Mentor: Susan Hyde, University of California, Berkeley

Aila Matanock is Assistant Professor of Political Science at the University of California, Berkeley.

Matanock was previously a visiting Scholar at the International Confederation of Societies of Authors and Composers (CISAC) and a Postdoctoral Scholar at the Institute on Global Conflict and Cooperation (IGCC) at the University of California, San Diego.  Her research interests include international engagement during and after civil conflict, post-conflict peace-building, state-building, and development. 

Matanock's dissertation focused on the role of electoral competition between militant groups and governments, especially as a component of negotiated settlements.  In contrast to broadly pessimistic views of elections as a conflict resolution tool, her research finds that, when these inclusive elections are part of an agreement, the duration of peace between the signatories is longer. Specifically, international actors are able to engage in monitoring and sanctioning violations of the deal through the transparency that elections provide.  The project draws on evidence from field interviews with former militant group, government, and civic leaders and on a newly collected cross-national dataset.  Her other projects focus on the role of international actors and armed non-state actors in governing weak and post-conflict states.  She has designed and run several survey experiments in Colombia and Mexico that explore the levels of social support for armed non-state actors, as well as their strategies for gaining more support.

Selected Recent Publications

"The Empiricists’ Insurgency.” with Eli Berman, Annual Review of Political Science vol. 18, no 1 (2015)

Governance Delegation Agreements: Shared Sovereignty as a Substitute for Limited Statehood.Governance (2014)


Rachel Moran - History, Penn State University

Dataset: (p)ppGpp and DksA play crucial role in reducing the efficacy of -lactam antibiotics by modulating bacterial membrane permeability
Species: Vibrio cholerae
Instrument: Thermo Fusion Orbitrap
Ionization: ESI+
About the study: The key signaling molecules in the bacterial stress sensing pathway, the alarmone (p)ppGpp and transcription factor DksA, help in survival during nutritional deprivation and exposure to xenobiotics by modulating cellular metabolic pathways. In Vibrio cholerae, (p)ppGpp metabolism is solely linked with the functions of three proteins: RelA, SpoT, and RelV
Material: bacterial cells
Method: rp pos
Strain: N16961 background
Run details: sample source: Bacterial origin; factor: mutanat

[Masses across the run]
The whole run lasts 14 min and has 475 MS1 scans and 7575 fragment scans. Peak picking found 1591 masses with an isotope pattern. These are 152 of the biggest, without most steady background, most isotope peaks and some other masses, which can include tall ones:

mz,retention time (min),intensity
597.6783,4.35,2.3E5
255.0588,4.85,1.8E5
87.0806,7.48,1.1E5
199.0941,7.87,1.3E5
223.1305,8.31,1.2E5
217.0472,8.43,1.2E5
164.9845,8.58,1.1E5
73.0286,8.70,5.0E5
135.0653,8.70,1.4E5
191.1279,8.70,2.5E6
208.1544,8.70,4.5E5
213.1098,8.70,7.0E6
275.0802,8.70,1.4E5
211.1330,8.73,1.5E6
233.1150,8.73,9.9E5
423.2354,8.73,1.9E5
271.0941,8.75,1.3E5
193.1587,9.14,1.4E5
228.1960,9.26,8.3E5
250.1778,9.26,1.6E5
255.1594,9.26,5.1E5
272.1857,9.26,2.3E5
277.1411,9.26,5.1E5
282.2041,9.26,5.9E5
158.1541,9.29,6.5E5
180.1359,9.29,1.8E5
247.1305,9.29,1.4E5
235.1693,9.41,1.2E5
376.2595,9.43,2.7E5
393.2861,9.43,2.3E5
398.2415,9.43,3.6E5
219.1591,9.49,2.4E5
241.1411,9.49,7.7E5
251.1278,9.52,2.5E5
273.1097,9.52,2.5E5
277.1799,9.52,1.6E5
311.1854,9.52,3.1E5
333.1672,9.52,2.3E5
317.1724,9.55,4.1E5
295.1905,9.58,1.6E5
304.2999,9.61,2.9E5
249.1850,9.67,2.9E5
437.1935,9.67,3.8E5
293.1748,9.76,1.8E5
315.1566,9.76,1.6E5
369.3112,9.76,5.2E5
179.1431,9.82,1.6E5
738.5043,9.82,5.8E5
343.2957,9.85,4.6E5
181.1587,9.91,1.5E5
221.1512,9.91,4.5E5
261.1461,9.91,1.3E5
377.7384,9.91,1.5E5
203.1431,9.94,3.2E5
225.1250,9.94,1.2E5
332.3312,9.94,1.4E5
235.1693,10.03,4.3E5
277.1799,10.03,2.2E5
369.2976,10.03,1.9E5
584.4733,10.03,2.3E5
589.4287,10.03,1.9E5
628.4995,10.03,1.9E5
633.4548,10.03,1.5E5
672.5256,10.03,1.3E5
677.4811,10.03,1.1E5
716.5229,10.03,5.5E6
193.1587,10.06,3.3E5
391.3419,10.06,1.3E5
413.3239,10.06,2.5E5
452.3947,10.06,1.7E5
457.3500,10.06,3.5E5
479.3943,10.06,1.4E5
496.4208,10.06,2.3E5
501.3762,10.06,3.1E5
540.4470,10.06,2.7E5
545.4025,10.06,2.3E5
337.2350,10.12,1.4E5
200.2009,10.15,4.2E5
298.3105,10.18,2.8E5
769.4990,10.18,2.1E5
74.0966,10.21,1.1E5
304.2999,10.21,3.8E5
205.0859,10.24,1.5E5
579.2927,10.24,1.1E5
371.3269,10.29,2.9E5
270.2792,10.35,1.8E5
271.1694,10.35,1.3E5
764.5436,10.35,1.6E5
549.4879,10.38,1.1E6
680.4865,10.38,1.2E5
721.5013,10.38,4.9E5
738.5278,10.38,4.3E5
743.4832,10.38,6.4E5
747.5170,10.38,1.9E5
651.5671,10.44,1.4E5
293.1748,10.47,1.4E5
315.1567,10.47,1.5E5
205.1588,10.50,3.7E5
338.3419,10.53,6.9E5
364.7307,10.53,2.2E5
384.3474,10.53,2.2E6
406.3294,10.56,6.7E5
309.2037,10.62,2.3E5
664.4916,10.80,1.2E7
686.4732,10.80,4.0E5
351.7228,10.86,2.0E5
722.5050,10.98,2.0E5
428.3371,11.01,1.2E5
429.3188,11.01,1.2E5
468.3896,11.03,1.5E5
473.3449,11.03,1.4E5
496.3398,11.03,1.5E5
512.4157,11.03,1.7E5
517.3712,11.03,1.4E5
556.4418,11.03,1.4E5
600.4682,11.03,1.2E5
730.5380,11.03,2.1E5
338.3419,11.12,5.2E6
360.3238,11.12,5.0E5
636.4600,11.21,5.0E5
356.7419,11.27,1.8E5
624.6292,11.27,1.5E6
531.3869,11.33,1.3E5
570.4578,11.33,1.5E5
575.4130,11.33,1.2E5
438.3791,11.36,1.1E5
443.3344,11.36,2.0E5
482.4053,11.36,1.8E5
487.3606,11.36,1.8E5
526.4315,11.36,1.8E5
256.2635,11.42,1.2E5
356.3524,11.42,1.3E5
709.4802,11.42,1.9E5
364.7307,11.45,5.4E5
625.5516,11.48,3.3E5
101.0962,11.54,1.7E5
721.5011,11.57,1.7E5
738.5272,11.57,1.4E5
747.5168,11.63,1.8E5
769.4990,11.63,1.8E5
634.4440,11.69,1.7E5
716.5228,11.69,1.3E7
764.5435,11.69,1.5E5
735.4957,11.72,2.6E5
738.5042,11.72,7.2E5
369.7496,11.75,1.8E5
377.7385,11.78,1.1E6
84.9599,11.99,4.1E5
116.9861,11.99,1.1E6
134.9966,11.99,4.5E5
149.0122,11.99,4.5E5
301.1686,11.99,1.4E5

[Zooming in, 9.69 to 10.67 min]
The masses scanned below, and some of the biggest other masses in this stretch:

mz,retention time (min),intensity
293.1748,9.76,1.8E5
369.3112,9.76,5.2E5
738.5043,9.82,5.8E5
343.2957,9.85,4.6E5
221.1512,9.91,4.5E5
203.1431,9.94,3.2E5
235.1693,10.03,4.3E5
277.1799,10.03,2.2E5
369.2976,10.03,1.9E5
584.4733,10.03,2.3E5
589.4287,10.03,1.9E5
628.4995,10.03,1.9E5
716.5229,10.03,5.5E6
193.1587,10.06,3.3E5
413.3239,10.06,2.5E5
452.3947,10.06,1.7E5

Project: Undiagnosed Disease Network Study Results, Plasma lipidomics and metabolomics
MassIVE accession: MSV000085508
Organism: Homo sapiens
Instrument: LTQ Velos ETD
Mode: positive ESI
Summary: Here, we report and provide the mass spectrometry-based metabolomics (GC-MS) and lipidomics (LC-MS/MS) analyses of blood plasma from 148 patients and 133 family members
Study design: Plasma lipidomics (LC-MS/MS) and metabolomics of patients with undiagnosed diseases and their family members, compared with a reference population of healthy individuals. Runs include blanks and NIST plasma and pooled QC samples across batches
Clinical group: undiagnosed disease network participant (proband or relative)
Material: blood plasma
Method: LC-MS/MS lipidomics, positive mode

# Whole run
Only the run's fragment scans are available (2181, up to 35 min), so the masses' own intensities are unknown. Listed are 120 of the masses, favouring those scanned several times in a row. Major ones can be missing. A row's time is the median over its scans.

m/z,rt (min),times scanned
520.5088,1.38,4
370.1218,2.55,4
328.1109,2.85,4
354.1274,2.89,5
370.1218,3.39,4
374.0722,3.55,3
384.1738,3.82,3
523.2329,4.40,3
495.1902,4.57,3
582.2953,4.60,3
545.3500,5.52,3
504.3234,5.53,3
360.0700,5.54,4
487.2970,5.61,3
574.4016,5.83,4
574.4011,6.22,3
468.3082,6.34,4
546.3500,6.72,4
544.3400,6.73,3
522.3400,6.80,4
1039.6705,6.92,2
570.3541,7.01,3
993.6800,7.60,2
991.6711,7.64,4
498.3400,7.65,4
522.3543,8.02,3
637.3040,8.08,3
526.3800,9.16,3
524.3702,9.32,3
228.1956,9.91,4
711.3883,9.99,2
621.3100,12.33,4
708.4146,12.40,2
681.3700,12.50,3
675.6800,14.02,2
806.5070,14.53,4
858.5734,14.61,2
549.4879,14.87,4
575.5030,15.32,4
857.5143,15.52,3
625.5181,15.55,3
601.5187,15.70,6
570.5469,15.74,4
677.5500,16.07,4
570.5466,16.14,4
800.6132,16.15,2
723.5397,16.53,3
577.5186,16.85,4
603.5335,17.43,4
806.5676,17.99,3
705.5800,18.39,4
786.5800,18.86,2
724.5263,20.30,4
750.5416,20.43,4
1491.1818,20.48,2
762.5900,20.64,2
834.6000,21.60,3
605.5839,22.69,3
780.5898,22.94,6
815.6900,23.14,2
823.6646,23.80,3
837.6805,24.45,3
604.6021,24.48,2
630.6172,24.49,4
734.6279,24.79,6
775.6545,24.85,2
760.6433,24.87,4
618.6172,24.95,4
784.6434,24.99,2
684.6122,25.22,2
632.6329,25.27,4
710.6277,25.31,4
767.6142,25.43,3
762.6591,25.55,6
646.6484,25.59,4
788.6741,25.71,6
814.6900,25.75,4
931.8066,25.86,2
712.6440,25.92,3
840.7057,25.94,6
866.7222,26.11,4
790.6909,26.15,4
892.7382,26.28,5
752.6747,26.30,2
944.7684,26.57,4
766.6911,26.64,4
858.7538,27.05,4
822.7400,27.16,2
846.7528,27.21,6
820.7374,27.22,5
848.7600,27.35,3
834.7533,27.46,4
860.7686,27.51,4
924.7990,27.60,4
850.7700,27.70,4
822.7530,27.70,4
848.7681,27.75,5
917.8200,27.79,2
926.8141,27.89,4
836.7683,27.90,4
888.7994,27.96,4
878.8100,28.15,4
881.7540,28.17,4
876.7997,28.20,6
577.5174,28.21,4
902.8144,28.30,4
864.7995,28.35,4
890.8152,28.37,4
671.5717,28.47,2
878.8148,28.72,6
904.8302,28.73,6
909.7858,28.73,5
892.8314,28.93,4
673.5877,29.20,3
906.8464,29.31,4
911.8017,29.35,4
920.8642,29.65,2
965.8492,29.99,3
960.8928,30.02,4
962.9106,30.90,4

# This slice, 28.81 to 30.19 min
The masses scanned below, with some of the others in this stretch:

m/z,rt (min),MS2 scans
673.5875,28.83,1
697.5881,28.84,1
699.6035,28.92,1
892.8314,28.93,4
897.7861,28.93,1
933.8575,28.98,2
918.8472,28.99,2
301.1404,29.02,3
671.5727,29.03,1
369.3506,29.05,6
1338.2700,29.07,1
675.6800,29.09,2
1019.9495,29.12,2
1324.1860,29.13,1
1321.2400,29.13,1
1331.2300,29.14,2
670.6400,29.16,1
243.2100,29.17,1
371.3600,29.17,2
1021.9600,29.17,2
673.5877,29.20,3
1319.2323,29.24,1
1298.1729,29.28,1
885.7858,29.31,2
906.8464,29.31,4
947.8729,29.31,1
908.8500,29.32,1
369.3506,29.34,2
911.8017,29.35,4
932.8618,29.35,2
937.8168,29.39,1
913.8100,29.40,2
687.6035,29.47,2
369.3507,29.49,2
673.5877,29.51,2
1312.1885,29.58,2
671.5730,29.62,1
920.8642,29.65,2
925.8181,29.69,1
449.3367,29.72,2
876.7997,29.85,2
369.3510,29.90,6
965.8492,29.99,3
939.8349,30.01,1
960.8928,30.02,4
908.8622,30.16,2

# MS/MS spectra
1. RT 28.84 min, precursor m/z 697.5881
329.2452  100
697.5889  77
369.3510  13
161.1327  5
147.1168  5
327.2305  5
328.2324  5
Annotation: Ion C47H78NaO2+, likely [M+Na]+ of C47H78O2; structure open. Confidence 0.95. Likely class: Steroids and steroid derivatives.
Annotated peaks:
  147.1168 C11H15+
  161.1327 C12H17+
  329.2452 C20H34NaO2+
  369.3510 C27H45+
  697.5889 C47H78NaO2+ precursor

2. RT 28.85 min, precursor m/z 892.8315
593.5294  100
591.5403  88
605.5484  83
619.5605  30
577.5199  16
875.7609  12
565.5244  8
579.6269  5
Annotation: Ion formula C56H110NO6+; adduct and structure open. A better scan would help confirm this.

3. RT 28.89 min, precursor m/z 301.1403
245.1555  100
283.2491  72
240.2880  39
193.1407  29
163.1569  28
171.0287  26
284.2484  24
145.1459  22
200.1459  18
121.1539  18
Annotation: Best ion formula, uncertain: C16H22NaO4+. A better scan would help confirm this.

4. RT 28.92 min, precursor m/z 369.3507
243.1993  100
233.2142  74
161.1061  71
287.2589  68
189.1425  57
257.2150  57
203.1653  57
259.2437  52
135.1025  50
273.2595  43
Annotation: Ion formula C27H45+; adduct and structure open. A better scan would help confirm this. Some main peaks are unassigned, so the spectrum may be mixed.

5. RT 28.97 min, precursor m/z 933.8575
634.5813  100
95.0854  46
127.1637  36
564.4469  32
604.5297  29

Project: Body Politic: Federal Policy-Making on American Physique, 1890–1965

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Rachel Louise Moran is Lecturer in History at the University of North Texas

Rachel recently completed a dual Ph.D. in History and Women’s Studies at the Pennsylvania State University in 2013, after which she was a Post-Doctoral Teaching Fellow in the PSU history department. 

She is currently working on a book manuscript that explores how the United States government developed policies over time meant to quite literally ‘shape’ American citizens.  Moran explores federal nutrition and exercise policy, and consider the overlap of citizenship, policy, health, and weight. From the height-weight tables of the Children’s Bureau to the President’s Council on Physical Fitness, Moran argues that managing and molding American bodies has long been an interest of federal agencies.

In addition to the Miller Center Fellowship, Moran has also held a Charlotte W. Newcombe Dissertation Fellowship. She has previously held the Crawford Family Fellowship in Ethical Inquiry and Cornell University’s Fellowship in the History of Home Economics.

Selected Recent Publications

Weighing in about Weight: Advisory Power in the Bureau of Home Economics.” in Remaking Home Economics: Resourcefulness and Innovation in Changing Times, ed. Sharon Y. Nikols and Gwen Kay (Athens, Georgia: University of Georgia Press, 2015)


Victor Nemchenok - History, University of Virginia

Project: A Dialogue of Power: Development, Global Civil Society, and the Third World Challenge to the International Order, 1970–1988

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Victor Nemchenok is an Internal Affairs Analyst for the Defense Department.

Nemchenok’s dissertation opens up a new avenue for international development studies by looking at the other side of the story: how experts and NGOs from the global “south,” the third world, interpreted and contested leading nation’s efforts at modernization over the 1970s and 1980s. His dissertation is titled “A Dialogue of Power: Development, Global Civil Society, and the Third World Challenge to the International Order, 1970-1988.” Nemchenok has published in Cold War History, The Middle East Journal, and Diplomacy and Statecraft.